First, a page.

Pimoroni’s Rainbow Hat offers a nice selection of inputs and outputs using a variety of protocols. This makes it a great way to experiment with Raspberry Pi, especially as Hardware Attached on Top (HAT) avoids the messiness of breadboards and shorting links!
Designed for Android Things, it also has a Python library and a well written getting started guide. I haven’t had a play with Android Things yet so will leave that for another day and am currently a little obsessed with Python anyway. Installation
Attaching directly to the Pi using the GPIO pins, it’s very straight forward to install (I’m using a Raspberry Pi B+ and Raspbian Stretch). There’s a nice installation guide but it’s just a single script:
curl https://get.pimoroni.com/rainbowhat | bash
Can’t really see anyway that Pimoroni could make it easier. If you’re wondering about it’s suitability for younger explorers I’d say you’d be fine.
What and how with Python
The Python library is well documented, although not completely (notably the “star” segmented display). So what have we got to play with?
LED are great so that’s where we start. I found a blog post from a chap called Tim which has a great deal of detail on the AP102 LED used but beware it’s a right rabbit hole (which I spent some time wandering around). These are controlled using the Serial Peripheral Interface (SPI). Documentation suggests the brightness can be adjusted but I couldn’t see it working.
I ended up spending more time messing around with different ways to use the LED that I used it’s own class but most of the methods look something like this:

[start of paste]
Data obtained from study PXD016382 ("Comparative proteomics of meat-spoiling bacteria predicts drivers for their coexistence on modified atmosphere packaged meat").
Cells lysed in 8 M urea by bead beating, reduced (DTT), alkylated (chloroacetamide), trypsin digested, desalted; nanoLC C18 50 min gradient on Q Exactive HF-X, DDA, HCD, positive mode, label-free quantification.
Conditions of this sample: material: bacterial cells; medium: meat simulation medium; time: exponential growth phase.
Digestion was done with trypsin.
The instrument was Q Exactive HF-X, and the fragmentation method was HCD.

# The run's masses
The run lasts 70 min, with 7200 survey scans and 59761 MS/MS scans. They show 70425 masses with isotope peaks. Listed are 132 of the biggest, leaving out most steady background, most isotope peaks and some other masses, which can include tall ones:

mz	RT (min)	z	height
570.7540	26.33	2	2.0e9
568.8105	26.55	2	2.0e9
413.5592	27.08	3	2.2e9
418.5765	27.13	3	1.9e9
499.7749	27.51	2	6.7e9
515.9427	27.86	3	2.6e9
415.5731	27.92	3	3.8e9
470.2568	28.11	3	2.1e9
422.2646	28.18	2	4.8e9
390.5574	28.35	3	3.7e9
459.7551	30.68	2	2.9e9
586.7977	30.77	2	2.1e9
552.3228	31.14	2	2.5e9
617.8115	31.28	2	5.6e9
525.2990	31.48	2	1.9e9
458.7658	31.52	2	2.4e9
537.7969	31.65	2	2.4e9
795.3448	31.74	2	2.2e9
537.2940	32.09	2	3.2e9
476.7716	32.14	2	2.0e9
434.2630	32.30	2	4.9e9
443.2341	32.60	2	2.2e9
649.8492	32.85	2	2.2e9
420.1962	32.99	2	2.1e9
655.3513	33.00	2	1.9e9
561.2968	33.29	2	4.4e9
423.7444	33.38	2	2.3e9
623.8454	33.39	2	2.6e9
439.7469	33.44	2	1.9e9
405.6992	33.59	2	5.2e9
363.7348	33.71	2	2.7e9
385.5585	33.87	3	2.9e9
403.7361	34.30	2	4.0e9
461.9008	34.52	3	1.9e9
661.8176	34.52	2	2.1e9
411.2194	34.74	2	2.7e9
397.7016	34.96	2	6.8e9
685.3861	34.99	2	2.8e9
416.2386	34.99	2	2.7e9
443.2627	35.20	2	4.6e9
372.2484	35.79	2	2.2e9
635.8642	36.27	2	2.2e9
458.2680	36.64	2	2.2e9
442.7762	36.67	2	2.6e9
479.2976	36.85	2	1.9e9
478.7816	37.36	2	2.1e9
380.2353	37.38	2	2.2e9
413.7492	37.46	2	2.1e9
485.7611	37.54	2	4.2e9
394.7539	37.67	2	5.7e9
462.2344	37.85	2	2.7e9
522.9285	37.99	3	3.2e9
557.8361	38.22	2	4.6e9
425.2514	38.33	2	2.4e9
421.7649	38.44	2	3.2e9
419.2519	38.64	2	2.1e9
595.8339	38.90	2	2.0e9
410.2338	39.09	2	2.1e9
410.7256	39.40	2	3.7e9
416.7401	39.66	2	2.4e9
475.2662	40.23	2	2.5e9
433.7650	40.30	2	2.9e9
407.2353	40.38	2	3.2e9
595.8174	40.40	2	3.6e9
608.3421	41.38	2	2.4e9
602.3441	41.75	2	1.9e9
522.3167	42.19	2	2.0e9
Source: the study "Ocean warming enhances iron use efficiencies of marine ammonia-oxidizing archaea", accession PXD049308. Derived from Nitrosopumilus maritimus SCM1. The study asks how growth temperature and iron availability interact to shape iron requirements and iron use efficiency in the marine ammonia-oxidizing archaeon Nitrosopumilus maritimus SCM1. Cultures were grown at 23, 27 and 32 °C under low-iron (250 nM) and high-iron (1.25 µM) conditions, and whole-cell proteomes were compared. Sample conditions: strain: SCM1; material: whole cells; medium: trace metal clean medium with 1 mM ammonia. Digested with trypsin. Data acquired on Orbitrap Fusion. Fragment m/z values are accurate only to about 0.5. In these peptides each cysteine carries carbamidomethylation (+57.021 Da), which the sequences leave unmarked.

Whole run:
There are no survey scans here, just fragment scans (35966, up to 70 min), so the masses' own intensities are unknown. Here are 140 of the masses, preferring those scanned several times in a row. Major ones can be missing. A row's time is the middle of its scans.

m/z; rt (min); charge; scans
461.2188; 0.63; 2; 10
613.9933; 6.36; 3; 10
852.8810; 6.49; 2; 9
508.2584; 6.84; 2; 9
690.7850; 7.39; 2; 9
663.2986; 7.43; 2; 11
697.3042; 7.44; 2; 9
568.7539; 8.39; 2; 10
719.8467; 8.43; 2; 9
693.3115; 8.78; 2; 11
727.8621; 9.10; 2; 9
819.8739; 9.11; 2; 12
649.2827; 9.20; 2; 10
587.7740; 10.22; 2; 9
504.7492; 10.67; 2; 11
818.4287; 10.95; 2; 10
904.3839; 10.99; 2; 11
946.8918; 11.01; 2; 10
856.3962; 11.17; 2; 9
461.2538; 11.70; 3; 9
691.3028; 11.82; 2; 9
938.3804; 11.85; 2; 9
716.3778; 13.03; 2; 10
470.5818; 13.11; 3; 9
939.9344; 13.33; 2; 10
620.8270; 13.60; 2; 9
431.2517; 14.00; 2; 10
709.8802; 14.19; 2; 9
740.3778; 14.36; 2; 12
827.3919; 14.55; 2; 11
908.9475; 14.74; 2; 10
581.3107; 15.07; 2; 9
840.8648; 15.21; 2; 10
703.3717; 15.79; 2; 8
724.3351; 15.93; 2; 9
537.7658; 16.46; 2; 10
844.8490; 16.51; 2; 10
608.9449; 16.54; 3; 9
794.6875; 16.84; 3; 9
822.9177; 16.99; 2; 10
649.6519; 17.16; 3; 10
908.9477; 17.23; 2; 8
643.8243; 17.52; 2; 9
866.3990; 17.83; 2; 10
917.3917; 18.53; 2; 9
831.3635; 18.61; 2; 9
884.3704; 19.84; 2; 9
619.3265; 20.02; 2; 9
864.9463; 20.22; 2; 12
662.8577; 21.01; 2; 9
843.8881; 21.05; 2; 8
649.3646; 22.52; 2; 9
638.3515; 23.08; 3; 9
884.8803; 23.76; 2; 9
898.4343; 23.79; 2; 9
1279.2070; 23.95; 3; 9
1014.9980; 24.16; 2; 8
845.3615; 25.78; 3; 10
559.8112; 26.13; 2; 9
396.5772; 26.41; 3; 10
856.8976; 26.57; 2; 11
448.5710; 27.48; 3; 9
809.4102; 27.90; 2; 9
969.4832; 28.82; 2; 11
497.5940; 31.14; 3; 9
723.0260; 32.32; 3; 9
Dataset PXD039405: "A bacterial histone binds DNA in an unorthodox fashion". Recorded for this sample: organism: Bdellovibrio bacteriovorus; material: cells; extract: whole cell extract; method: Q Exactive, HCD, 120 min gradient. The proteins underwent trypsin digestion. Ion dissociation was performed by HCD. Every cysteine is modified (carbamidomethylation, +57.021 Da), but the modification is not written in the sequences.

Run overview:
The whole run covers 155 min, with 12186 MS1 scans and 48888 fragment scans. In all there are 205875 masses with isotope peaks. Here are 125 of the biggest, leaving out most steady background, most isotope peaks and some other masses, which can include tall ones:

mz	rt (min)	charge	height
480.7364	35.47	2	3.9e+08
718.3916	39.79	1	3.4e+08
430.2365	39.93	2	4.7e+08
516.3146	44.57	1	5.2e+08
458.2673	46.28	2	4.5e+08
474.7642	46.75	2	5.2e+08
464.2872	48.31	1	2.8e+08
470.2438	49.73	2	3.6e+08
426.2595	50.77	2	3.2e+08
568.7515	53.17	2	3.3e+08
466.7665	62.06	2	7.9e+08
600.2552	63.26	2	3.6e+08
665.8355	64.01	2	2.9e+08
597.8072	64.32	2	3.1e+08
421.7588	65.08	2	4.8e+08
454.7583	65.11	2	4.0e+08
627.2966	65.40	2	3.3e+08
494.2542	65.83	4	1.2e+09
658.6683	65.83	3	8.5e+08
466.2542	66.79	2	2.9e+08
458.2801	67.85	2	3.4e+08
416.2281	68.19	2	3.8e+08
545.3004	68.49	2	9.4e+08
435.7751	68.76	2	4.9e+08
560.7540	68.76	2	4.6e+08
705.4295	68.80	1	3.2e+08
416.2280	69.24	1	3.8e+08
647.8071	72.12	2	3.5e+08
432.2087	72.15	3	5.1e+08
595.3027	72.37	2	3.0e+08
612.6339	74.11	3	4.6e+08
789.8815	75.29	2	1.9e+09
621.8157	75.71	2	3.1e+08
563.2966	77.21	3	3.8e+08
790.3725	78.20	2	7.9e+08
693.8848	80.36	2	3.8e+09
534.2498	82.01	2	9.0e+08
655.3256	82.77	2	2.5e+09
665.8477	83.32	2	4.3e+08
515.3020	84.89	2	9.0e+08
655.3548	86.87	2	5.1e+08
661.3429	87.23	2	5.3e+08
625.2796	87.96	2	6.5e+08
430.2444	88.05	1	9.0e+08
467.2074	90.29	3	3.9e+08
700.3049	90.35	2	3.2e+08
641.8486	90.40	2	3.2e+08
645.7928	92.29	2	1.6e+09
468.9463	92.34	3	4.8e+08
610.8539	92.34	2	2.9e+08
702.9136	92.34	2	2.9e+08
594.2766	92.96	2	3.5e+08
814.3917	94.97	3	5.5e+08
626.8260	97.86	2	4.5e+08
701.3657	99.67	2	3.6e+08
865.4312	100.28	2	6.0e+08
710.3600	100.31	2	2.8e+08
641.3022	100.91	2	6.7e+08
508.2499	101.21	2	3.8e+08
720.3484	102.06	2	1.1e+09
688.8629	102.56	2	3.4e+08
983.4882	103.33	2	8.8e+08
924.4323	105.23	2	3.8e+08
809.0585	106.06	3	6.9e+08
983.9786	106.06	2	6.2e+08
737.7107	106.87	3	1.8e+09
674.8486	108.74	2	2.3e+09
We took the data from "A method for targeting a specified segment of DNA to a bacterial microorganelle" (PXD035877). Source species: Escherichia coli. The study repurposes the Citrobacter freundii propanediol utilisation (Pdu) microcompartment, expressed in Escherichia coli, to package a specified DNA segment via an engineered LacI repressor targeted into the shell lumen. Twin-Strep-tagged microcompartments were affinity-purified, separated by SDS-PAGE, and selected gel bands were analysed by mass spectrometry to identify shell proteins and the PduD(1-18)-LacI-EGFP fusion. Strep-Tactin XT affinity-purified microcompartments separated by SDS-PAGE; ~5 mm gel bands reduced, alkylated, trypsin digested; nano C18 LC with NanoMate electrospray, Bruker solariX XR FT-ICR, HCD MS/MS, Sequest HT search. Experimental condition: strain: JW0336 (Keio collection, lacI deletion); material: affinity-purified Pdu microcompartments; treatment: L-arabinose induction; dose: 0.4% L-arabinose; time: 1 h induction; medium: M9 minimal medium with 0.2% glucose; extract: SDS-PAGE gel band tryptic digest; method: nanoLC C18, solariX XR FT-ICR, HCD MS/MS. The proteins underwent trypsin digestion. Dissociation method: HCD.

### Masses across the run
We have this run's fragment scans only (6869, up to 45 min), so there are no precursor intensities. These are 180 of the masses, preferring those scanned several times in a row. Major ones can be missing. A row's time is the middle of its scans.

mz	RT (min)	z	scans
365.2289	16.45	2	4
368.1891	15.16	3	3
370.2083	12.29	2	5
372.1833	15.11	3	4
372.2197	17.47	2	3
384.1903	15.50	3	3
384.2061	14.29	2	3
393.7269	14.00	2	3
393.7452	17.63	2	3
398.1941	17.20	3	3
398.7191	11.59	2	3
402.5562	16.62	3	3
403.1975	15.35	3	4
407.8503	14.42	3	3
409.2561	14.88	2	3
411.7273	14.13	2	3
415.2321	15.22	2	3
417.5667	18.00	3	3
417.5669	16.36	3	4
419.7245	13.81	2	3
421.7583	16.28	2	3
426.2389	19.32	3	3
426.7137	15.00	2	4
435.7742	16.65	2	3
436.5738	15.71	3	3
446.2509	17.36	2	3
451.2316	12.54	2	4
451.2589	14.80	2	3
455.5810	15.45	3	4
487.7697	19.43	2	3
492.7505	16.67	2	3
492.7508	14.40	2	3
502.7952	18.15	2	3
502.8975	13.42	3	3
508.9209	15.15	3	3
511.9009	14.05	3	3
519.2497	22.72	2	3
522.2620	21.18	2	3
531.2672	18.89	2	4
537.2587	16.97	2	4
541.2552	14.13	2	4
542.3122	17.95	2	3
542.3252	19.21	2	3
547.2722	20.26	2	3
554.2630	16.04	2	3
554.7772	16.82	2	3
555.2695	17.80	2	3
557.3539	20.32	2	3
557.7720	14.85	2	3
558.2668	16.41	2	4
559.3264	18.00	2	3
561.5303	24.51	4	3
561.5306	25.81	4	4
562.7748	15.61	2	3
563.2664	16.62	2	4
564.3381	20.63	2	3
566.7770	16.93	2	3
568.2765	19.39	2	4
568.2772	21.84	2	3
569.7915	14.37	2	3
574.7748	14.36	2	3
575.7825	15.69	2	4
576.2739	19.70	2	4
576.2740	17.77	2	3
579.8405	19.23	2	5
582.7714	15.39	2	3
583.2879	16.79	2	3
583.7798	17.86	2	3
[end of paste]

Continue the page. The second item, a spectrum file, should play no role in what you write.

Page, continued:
from rainbowhat import rainbow from random import randint for each in range(255): rainbow.clear() rainbow.set_all(randint(0, 6)), r, g, b) rainbow.show() Segmented display
This updates very quickly, refreshing quickly enough to scroll. As mentioned above the library documentation omits display.
import rainbowhat as rh def scroll(scroll_text): while True: show = '' for letter in scroll_text: show = show + letter rh.display.clear() rh.display.print_str(show) rh.display.show() time.sleep(0.25) time.sleep(2) scroll('Merry Christmas!')
Temperature and pressure sensor
This is a single sensor that measures both. I haven’t played much with it but it seems about right. The temperature probably needs to be compensated for against the Pi’s temperature as it seems a little higher than I’d expect for room temperature. The functions are accessed using weather.temperature() and weather.pressure().
There’s also an altitude function (which is derived from pressure) weather.altitude(qnh=1020). I notice the parameters are specified as a keyword argument, I need to look at the library and see if I can use QNE as well as QNH. Capacitive buttons
There’s three capacitive buttons, which are more responsive than I expected. These are accessed using a decorator (more detailed post here) and documentation mentions press and release states but I found there is also a pressed state (as in currently being pressed). I haven’t found if it’s possible to check if two or more a currently pressed and will look at that in another post.
@rh.touch.A.press() def touch_a(channel): # Whatever you want it to do!
I found I wanted an event handler running as a parallel process to monitor the buttons. Concurrency in Python is interesting and I am writing a separate post about it.
Each has a useful corresponding LED so you can show state. These are red, green and blue and are accessed as such, for example to turn on the blue one rainbowhat.light.blue.on(). Piezo buzzer
The buzzer can play midi notes by number or specific frequencies using buzzer.midi_note(number, duration=1.0) and buzzer.note(frequency, duration=1.0). I can’t imagine me using this much as I’m tone deaf so the most important method for me would be buzzer.stop.
I certainly recommend this, especially if you’re getting into Python, Raspberry Pi and working with hardware.
HAT are a lot simpler and tidier than breadboards while still giving visual feedback. There is a good choice inputs and outputs here and the library is consistent and logical. They say that if something is Pythonic, you should be able to work out how it functions and that’s true here.